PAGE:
There Are 200 Electronic Kits In That Box

If you grew up in the latter part of the 20th century, you didn’t have the Internet we have today — or maybe not at all. What you did have, though, was Radio Shack within an hour’s drive. They sold consumer electronics, of course, but they also sold parts and kits. In addition to specific kits, they always had some versions of a universal kit where lots of components were mounted on a board and you could easily connect and disconnect them to build different things. [RetoSpector78] found a 200-in-1 kit at a thrift store that was exactly like the one he had as a kid and he shares it with us in the video below.

This was a particularly fancy model since it has a nice looking front panel with a few knobs and displays. The book shows you how to make the 200 different projects ranging from metronomes to rain detectors. The projects really fell into several categories. There were practical circuits like radio receivers, test equipment, and transmitters. Then there were games or circuits even the manual called “silly.” In addition, there were circuits to build simply to understand how they work, like flip flops or counters.

One selling point of these kits is they are solderless. Each component attaches to a spring. You bend the spring which leaves an opening between the coils. Stick a wire in the opening and release the spring to make a connection. Later, you can bend the spring again and pull the wire out. Super simple and easy to duplicate if you wanted to make your own. Each spring has a number and the projects call out which numbered terminals connect together.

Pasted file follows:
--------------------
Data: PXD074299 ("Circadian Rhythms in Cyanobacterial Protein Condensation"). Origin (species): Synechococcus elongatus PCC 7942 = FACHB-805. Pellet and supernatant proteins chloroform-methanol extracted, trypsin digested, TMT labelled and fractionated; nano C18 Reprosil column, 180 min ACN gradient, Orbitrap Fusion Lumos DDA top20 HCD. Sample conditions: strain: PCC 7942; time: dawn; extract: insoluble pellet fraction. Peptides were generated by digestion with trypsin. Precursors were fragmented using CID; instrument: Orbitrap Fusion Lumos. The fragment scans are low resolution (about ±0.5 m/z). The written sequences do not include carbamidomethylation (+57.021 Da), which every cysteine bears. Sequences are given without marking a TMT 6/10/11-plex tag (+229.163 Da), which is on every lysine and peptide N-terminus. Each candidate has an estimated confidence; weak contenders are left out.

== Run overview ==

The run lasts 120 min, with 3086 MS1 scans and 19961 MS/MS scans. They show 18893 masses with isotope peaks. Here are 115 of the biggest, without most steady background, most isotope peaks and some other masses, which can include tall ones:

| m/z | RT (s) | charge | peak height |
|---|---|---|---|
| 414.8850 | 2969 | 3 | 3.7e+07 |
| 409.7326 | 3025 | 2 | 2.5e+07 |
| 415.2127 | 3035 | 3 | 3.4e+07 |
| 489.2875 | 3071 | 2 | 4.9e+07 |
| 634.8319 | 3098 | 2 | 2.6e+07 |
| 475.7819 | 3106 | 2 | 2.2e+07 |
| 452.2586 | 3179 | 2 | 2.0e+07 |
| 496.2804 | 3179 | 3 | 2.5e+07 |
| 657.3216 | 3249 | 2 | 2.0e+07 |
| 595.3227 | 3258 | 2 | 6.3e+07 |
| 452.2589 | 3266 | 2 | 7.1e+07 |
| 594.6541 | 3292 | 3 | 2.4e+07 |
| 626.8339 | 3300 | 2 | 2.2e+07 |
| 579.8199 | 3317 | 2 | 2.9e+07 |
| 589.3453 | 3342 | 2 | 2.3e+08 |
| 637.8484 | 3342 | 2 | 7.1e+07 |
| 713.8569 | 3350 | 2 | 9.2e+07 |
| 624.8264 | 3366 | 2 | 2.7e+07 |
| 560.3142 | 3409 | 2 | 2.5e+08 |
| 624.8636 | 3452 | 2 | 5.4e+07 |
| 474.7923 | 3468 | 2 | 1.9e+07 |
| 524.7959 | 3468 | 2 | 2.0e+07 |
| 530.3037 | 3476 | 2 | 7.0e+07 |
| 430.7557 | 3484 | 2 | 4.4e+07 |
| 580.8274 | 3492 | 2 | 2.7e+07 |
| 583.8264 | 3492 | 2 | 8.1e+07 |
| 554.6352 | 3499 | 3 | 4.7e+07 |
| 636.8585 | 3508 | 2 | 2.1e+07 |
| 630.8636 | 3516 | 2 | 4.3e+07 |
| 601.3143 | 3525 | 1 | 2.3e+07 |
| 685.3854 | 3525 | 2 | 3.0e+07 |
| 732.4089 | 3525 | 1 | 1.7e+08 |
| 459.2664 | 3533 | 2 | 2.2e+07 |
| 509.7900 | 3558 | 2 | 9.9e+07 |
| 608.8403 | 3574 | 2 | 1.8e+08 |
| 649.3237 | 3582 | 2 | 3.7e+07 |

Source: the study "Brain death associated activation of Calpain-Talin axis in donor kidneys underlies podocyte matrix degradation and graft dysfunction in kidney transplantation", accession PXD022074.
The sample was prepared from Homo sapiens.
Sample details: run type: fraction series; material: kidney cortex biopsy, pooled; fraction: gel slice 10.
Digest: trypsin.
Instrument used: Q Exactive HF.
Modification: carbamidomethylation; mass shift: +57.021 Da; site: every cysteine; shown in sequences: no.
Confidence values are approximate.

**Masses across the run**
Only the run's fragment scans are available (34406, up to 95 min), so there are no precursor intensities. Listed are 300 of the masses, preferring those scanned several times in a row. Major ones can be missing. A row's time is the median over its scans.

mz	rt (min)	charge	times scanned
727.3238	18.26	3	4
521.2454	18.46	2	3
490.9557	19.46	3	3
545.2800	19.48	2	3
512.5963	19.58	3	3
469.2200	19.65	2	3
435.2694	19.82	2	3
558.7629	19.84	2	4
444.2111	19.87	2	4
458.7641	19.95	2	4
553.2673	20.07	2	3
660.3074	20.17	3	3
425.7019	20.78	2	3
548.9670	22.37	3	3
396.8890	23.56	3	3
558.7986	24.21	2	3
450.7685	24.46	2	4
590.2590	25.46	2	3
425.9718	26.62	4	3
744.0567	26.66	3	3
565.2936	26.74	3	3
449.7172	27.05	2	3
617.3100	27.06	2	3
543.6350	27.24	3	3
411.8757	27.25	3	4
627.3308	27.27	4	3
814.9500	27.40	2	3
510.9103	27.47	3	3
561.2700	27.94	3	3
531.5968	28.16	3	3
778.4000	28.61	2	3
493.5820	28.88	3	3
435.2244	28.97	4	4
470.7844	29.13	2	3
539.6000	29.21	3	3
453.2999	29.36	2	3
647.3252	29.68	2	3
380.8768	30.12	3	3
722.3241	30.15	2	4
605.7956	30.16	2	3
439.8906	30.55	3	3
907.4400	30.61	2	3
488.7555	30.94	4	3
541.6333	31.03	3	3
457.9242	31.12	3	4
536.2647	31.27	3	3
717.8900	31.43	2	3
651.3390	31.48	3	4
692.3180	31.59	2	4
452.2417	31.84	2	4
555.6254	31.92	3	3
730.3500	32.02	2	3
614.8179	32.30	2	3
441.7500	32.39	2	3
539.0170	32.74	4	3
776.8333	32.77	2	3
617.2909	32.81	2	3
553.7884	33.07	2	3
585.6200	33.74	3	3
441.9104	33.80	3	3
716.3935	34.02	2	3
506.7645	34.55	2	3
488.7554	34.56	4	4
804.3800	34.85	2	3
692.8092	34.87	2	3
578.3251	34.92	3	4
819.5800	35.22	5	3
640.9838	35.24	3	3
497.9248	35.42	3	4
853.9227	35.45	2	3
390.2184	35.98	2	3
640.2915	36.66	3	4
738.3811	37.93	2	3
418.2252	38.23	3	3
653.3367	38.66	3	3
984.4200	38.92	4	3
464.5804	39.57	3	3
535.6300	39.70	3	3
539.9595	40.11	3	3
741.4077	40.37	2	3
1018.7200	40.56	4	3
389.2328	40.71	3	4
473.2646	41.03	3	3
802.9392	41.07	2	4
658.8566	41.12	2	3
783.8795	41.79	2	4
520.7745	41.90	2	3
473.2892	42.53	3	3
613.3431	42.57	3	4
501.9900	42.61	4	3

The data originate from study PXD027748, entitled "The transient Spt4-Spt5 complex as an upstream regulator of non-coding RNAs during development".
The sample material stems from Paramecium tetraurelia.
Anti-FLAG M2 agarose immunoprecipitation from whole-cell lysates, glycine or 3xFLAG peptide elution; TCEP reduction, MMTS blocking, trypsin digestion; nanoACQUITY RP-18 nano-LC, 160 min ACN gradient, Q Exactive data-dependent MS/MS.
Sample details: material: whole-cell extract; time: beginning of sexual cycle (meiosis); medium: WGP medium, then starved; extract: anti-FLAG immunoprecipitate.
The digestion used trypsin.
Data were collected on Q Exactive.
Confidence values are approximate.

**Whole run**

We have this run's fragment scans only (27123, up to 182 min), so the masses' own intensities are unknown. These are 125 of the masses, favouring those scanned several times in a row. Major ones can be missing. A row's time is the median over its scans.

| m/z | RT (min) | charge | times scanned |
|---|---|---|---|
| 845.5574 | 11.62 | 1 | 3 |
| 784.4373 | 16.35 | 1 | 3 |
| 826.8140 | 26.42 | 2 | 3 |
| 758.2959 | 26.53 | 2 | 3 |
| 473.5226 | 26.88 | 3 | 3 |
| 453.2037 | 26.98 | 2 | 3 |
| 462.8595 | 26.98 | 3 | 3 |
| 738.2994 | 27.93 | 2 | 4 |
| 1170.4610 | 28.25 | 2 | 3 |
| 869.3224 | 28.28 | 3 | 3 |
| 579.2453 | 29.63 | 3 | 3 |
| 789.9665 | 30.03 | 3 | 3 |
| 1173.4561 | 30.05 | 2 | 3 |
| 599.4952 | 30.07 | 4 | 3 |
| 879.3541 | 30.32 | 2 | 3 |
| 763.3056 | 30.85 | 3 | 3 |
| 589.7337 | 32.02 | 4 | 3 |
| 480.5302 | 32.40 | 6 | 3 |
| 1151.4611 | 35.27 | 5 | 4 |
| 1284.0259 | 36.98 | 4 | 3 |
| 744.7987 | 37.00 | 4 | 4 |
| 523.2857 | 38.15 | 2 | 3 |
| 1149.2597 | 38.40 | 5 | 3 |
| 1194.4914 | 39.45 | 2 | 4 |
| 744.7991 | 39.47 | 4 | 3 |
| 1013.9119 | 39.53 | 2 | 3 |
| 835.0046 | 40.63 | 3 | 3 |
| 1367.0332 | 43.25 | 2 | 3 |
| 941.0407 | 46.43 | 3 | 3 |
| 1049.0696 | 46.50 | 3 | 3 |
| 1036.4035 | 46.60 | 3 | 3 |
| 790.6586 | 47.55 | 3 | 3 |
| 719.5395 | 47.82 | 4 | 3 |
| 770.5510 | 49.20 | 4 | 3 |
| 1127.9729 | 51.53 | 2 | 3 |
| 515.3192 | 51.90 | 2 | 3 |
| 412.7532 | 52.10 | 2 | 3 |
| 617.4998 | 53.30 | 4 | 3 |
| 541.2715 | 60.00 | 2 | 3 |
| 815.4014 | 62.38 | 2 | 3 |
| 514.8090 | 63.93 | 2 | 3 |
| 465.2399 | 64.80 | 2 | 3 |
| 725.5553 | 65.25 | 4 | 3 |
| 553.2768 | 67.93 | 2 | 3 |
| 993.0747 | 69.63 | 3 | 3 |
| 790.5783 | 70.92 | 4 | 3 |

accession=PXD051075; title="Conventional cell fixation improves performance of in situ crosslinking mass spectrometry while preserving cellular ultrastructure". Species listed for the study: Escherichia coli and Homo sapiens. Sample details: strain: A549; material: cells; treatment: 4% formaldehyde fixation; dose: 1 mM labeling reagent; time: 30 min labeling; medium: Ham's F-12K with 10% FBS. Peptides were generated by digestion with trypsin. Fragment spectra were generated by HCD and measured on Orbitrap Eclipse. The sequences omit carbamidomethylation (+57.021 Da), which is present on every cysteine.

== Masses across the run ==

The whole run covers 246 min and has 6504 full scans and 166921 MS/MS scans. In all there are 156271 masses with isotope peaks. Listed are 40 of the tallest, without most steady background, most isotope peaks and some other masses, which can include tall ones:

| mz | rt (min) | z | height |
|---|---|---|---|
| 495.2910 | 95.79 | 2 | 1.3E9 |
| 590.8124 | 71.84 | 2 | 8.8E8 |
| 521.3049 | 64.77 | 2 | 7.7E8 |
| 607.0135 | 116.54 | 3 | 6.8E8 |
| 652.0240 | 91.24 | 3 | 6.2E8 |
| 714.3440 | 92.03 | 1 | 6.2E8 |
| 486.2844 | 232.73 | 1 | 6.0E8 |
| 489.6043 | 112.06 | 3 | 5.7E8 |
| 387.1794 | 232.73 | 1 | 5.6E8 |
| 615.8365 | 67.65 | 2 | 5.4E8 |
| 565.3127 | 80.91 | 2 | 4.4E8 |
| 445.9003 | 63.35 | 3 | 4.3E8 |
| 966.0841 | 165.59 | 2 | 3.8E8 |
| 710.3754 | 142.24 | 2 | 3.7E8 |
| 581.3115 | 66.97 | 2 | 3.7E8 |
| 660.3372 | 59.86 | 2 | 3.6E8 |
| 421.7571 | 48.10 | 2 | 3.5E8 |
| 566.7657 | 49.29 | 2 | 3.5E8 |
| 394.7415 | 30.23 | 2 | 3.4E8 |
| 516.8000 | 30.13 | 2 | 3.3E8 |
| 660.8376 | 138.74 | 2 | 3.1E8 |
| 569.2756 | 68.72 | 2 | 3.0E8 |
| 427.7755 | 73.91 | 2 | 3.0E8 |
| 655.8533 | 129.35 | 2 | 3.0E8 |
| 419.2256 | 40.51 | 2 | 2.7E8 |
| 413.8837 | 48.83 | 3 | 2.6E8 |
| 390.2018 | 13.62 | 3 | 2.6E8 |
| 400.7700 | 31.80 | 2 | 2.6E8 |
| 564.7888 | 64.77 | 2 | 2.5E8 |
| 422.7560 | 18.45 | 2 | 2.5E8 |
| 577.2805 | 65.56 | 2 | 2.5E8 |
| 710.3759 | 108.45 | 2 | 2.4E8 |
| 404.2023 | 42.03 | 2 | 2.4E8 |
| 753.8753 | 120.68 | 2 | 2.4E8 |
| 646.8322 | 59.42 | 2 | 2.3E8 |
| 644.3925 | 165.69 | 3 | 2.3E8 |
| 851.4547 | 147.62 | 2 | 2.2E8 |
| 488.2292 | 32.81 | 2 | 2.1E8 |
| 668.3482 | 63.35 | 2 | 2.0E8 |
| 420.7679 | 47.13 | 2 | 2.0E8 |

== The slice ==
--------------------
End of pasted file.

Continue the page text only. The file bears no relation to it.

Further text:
One thing we didn’t like about the original manual is that it doesn’t show you the schematics for all the circuits. It shows you a pictorial of the device and a numbered netlist, at least, at first. Although the educational circuits are useful, the short write-ups that accompany them ought to be longer to better explain the operation to neophytes.

The old device had bad LEDs, so [RetroSpector78] did a repair and you get to see the insides of the device. Not that it isn’t what you’d expect. Lots of springs and wires with a few PC boards for the ICs and other components.

We were surprised to find you can still buy these new for about $80, to $90 but not from Radio Shack. The company that makes them — and other similar labs — appears to be Maxitronix.

We often refer to these kits as analogous to FPGAs — a bunch of uncommitted components you can wire up to make different things. Of course, that analogy only goes so far — FPGAs don’t have ferrite core antennas and transformers on them, at least not yet, anyway. The spring terminals are sort of a macro version of a common breadboard.

84 thoughts on “There Are 200 Electronic Kits In That Box

    1. +1 my parents got me this kit for Christmas, I dread to think how many days I spent working on it. lately Ive been on a bit of a nostalgia kick and thought about buying one just because.

      1. One night Mom and Dad sent me to my bedroom as punishment, and I was really pissed, so I brought out my 150-in-one electronics kit and built a VHF oscillator and tuned it to the TV channel I could hear them watching downstairs.